I think what's also gotten lost is that the synod will be covering many topics concerning the Church's ability to evangelize the family today. The pastoral care of the divorced and remarried are one among many topics, such as how the gay rights movement has changed societal views on the family and marriage. How does the Church respond to the needs of single parents? What have been the effects on the family of the widespread availability of artificial birth control and abortion? What economic pressures face families? How has the increased secularization of the culture impacted the handing on of the faith from one generation to the next? Parents are up against a lot today, and they need to know that the shepherds of the Church are supporting them in their vocations as Christian mothers and fathers.

As for the main controversy, I don't anticipate huge changes, at least not as big as Cardinal Kasper would like. The Holy Father has already tipped his hand a bit by setting up a commission ahead of the synod to look into annulment reform. While I appreciate Cardinal Kasper's position, I can't get around Matthew 19. Cardinal Burke's been uncompromising in his position, to he point of even opposing a discussion of annulment reform, which does seem extreme. The Anchoress has a good take on the "fight" between the the churchmen. She's critical of both, but especially of the lopsided coverage in some sections of the Catholic press sympathetic to Cardinal Kasper.

I do agree with Cardinal Burke that there's been so much anticipation built up about the Church's discipline changing that a possible negative backlash could occur if it doesn't come to pass. Many thought Pope Paul VI was going to change the Church's teaching on artificial contraception. When Humanae Vitae reaffirmed the traditional prohibition you could argue that his papacy was paralyzed after 1968 because the negative response, especially from the clergy, was so great.

Let us pray for the synod fathers as they meet. They will be joined by an unprecedented number of lay observers, including married couples from around the world, to discern God's will. I'll have more to write over the next two weeks, I'm sure.

Role of the Family from AOP

Friday, October 3, 2014

Islam and the Nature of Reformation

Islamic terrorism has been with us, in one form or another, since at least the 1970's with the rise of the PLO. At that time, and for most of the decades that followed, the fact that these terrorists were Muslim was secondary to their political objectives: the destruction of the State of Israel and the establishment of a Palestinian state. Religion played a role, but they weren't blowing up buildings or hijacking planes over doctrine. They believed that the former Palestinian Mandate was unjustly divided by the UN, resulting in the transfer of land from the Arab natives to the the Jewish settlers. Whether we agree with this assessment or not, it's not hard to see that while religion colored the struggle, this was not a fight over doctrine but land.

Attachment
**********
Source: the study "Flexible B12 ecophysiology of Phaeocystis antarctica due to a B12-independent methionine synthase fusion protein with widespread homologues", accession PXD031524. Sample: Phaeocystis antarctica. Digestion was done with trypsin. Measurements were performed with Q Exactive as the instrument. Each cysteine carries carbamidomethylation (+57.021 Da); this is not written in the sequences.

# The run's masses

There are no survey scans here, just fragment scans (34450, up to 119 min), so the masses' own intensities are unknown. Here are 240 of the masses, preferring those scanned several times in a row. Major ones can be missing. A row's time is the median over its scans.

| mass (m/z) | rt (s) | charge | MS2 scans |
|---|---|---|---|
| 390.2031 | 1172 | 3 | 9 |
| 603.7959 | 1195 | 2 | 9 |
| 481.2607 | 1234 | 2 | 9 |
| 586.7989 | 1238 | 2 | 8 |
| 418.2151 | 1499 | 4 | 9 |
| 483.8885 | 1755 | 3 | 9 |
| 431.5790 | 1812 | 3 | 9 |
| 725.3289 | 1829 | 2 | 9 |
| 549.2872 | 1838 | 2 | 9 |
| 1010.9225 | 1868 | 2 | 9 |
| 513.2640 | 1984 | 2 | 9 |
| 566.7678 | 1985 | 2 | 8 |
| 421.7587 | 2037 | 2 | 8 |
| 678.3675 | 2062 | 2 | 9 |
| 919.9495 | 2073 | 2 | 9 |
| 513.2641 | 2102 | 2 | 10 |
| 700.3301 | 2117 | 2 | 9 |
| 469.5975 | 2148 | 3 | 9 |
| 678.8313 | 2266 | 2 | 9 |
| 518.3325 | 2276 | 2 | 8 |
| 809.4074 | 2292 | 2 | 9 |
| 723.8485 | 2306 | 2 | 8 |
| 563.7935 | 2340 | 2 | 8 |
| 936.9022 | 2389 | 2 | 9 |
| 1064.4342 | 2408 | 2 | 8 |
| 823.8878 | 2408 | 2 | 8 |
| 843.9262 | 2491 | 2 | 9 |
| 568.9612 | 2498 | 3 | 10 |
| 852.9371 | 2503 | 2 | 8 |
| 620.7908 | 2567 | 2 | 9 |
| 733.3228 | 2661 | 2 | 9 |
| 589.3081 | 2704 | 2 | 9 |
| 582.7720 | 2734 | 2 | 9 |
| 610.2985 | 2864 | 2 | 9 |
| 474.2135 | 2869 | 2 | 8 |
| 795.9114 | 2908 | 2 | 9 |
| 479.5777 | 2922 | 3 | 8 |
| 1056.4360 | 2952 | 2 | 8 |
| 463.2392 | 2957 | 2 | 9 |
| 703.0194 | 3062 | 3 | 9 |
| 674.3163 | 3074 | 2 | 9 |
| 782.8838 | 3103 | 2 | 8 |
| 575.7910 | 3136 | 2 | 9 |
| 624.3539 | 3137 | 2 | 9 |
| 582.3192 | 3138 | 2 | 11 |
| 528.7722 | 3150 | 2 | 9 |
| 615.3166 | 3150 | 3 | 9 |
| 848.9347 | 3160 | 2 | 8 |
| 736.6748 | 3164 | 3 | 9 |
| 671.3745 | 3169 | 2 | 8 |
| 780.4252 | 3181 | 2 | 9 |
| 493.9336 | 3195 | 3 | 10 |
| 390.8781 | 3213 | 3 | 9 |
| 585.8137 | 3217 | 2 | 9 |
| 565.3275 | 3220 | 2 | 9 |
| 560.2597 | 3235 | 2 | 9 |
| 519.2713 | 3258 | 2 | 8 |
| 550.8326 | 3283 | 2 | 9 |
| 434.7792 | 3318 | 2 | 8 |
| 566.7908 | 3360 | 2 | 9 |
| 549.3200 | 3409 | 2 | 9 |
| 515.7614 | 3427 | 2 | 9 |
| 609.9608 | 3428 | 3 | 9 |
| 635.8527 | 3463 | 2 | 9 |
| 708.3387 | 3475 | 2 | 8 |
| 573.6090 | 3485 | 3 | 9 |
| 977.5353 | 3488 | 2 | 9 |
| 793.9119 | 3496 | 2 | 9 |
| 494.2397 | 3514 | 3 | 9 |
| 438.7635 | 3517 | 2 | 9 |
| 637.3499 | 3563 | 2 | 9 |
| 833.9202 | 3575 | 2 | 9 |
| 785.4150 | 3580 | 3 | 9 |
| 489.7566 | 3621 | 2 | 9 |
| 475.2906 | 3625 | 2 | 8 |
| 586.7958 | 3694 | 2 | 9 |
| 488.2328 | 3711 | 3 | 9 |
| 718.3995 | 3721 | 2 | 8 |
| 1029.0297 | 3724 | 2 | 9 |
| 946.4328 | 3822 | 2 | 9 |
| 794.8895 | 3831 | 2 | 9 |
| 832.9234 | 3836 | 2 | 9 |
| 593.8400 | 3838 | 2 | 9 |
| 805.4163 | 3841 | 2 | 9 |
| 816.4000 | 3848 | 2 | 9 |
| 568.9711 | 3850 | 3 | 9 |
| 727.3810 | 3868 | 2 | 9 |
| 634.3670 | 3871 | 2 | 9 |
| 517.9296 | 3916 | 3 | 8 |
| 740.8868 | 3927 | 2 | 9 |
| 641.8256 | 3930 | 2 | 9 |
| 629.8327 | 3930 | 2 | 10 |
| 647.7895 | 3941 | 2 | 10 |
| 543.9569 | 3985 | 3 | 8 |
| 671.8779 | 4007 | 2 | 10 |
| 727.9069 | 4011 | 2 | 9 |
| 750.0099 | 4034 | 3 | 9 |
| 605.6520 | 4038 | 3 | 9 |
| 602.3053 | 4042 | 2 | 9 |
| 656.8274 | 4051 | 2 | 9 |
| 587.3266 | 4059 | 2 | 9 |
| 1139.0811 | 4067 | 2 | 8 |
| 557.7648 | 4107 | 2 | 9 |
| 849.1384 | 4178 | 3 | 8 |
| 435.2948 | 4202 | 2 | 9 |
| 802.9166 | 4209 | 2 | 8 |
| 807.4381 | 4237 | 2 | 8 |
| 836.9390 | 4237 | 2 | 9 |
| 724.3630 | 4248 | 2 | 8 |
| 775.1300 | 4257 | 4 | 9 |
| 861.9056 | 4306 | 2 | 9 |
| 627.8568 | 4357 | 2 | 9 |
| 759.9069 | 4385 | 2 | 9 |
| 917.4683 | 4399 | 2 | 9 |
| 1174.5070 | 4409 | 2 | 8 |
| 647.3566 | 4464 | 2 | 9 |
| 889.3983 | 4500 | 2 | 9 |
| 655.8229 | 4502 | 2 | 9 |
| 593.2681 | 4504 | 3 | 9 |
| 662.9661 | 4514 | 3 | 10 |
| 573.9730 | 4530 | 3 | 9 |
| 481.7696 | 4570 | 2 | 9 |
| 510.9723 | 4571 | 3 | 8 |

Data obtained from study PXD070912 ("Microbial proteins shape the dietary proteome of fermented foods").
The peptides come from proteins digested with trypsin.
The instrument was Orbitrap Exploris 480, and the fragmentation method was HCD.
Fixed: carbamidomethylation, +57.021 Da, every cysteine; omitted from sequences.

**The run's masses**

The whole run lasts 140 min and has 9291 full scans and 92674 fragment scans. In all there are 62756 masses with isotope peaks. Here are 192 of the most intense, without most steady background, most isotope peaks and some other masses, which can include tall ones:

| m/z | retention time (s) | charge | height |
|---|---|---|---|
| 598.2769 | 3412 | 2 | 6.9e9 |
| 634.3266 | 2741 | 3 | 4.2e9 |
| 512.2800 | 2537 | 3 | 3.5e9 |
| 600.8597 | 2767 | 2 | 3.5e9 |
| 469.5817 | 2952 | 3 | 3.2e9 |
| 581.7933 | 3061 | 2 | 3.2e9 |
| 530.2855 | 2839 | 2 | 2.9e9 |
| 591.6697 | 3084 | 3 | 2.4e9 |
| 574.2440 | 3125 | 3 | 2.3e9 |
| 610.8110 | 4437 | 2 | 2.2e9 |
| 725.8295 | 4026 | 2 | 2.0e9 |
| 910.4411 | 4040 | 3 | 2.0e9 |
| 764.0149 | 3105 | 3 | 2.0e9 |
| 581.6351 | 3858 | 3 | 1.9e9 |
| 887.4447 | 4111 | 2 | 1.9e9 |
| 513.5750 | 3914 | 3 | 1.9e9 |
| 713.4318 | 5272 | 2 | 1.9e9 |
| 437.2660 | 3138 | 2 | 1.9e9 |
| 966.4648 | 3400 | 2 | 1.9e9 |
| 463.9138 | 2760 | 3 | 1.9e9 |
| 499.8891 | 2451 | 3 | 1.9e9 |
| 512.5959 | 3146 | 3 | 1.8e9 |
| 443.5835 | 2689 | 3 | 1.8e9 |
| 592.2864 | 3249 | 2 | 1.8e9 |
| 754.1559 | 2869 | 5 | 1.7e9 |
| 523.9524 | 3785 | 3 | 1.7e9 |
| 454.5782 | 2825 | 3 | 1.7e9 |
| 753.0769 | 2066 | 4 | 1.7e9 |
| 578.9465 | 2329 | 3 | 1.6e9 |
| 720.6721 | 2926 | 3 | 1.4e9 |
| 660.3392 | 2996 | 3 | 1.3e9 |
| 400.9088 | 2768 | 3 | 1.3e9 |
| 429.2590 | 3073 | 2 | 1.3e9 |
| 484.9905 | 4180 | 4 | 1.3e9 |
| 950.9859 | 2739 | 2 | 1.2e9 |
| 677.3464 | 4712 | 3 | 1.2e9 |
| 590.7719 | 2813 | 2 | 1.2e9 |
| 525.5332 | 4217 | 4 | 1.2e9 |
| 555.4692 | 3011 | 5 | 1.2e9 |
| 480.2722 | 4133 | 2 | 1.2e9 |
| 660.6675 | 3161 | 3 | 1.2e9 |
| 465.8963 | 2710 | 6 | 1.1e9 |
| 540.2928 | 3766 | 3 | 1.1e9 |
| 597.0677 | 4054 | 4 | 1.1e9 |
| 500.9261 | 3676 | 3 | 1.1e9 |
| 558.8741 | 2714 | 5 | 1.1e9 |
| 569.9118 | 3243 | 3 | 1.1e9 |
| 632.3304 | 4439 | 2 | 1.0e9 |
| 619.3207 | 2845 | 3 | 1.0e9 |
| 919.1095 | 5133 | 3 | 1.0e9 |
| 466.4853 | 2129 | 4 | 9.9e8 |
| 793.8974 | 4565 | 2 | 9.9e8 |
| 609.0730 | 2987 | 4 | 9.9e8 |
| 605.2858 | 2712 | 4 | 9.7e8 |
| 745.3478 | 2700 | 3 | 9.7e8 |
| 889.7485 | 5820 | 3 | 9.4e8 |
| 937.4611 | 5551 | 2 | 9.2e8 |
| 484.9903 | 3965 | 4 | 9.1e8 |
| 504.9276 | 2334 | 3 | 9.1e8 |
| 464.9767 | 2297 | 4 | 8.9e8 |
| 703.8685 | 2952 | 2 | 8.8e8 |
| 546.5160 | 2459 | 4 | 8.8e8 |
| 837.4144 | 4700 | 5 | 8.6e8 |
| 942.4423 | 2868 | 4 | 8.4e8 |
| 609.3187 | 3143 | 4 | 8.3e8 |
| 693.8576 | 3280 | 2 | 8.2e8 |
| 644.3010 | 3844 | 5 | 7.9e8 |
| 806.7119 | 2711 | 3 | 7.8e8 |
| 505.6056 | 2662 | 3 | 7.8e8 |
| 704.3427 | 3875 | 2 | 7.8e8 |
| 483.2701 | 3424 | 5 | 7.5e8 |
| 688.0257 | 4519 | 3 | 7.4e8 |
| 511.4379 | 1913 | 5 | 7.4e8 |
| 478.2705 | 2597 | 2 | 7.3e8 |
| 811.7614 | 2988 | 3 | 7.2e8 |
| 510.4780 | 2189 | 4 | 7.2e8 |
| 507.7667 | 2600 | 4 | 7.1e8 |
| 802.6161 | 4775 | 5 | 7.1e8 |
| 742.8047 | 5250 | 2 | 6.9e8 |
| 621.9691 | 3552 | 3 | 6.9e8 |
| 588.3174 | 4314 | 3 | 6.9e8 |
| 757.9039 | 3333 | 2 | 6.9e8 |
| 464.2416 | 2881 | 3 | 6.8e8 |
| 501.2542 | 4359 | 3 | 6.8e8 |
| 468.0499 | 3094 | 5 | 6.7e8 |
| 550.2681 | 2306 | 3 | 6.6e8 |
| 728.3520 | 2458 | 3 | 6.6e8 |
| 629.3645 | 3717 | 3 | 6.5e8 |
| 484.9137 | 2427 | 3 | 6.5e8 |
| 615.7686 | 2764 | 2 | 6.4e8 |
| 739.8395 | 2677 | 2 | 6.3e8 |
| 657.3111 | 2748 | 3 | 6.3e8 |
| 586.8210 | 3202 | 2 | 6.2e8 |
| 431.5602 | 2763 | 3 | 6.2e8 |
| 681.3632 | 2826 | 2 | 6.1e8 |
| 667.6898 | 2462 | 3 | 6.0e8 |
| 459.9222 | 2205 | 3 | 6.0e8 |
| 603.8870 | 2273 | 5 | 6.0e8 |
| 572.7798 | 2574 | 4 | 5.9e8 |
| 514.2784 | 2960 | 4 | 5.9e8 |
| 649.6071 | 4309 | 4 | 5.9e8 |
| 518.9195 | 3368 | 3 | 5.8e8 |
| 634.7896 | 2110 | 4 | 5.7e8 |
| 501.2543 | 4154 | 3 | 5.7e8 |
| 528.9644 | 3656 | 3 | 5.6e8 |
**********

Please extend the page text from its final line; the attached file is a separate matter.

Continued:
In addition, the PLO was one among many terrorist organizations, some with a religious identification, like the IRA, but also others of a purely ideological bent that were active at the time. There were Basque separatists in Spain and the FALN that fought for Puerto Rican independence from the United States. The Weather Underground and Symbiosis Liberation Army in the U.S grew out of the more radical elements of the 1960's counter culture. Even as late as the '90's there was the conservative militia movement here that spawned the homegrown terrorists responsible for the Oklahoma City Bombing. Thus Islamic terrorists were one among many political groups using fear to advance an agenda. In fact they usually weren't even identified by their religious affiliation but as Arabs, an ethnic qualifier. So again, while the stereo type of the Arab terrorist existed, you also had the Irish and Marxist bomb throwers to go along with him. 


With the first World Trade Center Bombing in 1993 there was an escalation in Islamic groups using terror as a weapon. These groups still wanted to see the destruction of Israel, but newer bodies like al Qaeda had broader, more purely "religious" goals in mind; the establishment of fundamentalist Islamic governments in the Middle East and the destruction of Western Society. It wasn't until the attacks of September 11, 2001 that the West really took the threat seriously. There was a sense in the last few years, with the U.S. withdrawal from Iraq and the war in Afghanistan winding down, that the threat was averted, or at least pacified to an extent.  Now we have the rise of the Islamic State (aka ISIS, ISIL or IS, depending on who you read), a group that has it's origins in al Qaeda, but makes that bunch look like meeting of Quakers. With each escalation in Islamist terrorism many in the West increasingly identify Islam with terror, in spite of calls from Western leaders to reject such simplistic stereotypes. 

Whether one equates Islam with terror, or sees groups like IS as perversions of Islam, a refrain that I've heard repeated over the last 13 years is that Islam needs to experience a sort of Reformation, much like Christianity did in the 16th century. The argument goes that the fundamentalist reading of the Koran, which is used to justify terrorism, is still the most prevalent, so Islamic scholars and religious leaders need to go back, re-read their sacred text in light of Enlightenment understanding, bringing their faith "up to date." The problem with this line of thinking is that it sees the job of reform to be one of updating and making modern, when that is the farthest thing from the truth. Luther, Calvin and Zwingli didn't see themselves as updating Christianity. Catholicism was seen as the Medieval perversion of the pure practice of the primitive church. They weren't trying to update, they were trying to get back to what they understood to be the roots of true Christianity. The Reformers didn't perceive the problem facing the Western Church to be that it had stuck too close to a narrow, "fundamentalist" reading of the religion, but had strayed too far from from Christianity's origins. What was needed was a going back to the Bible with a greater fidelity to the Word, unadulterated by philosophical speculation, which, in their view, was precisely where the Catholic Church went wrong to begin with.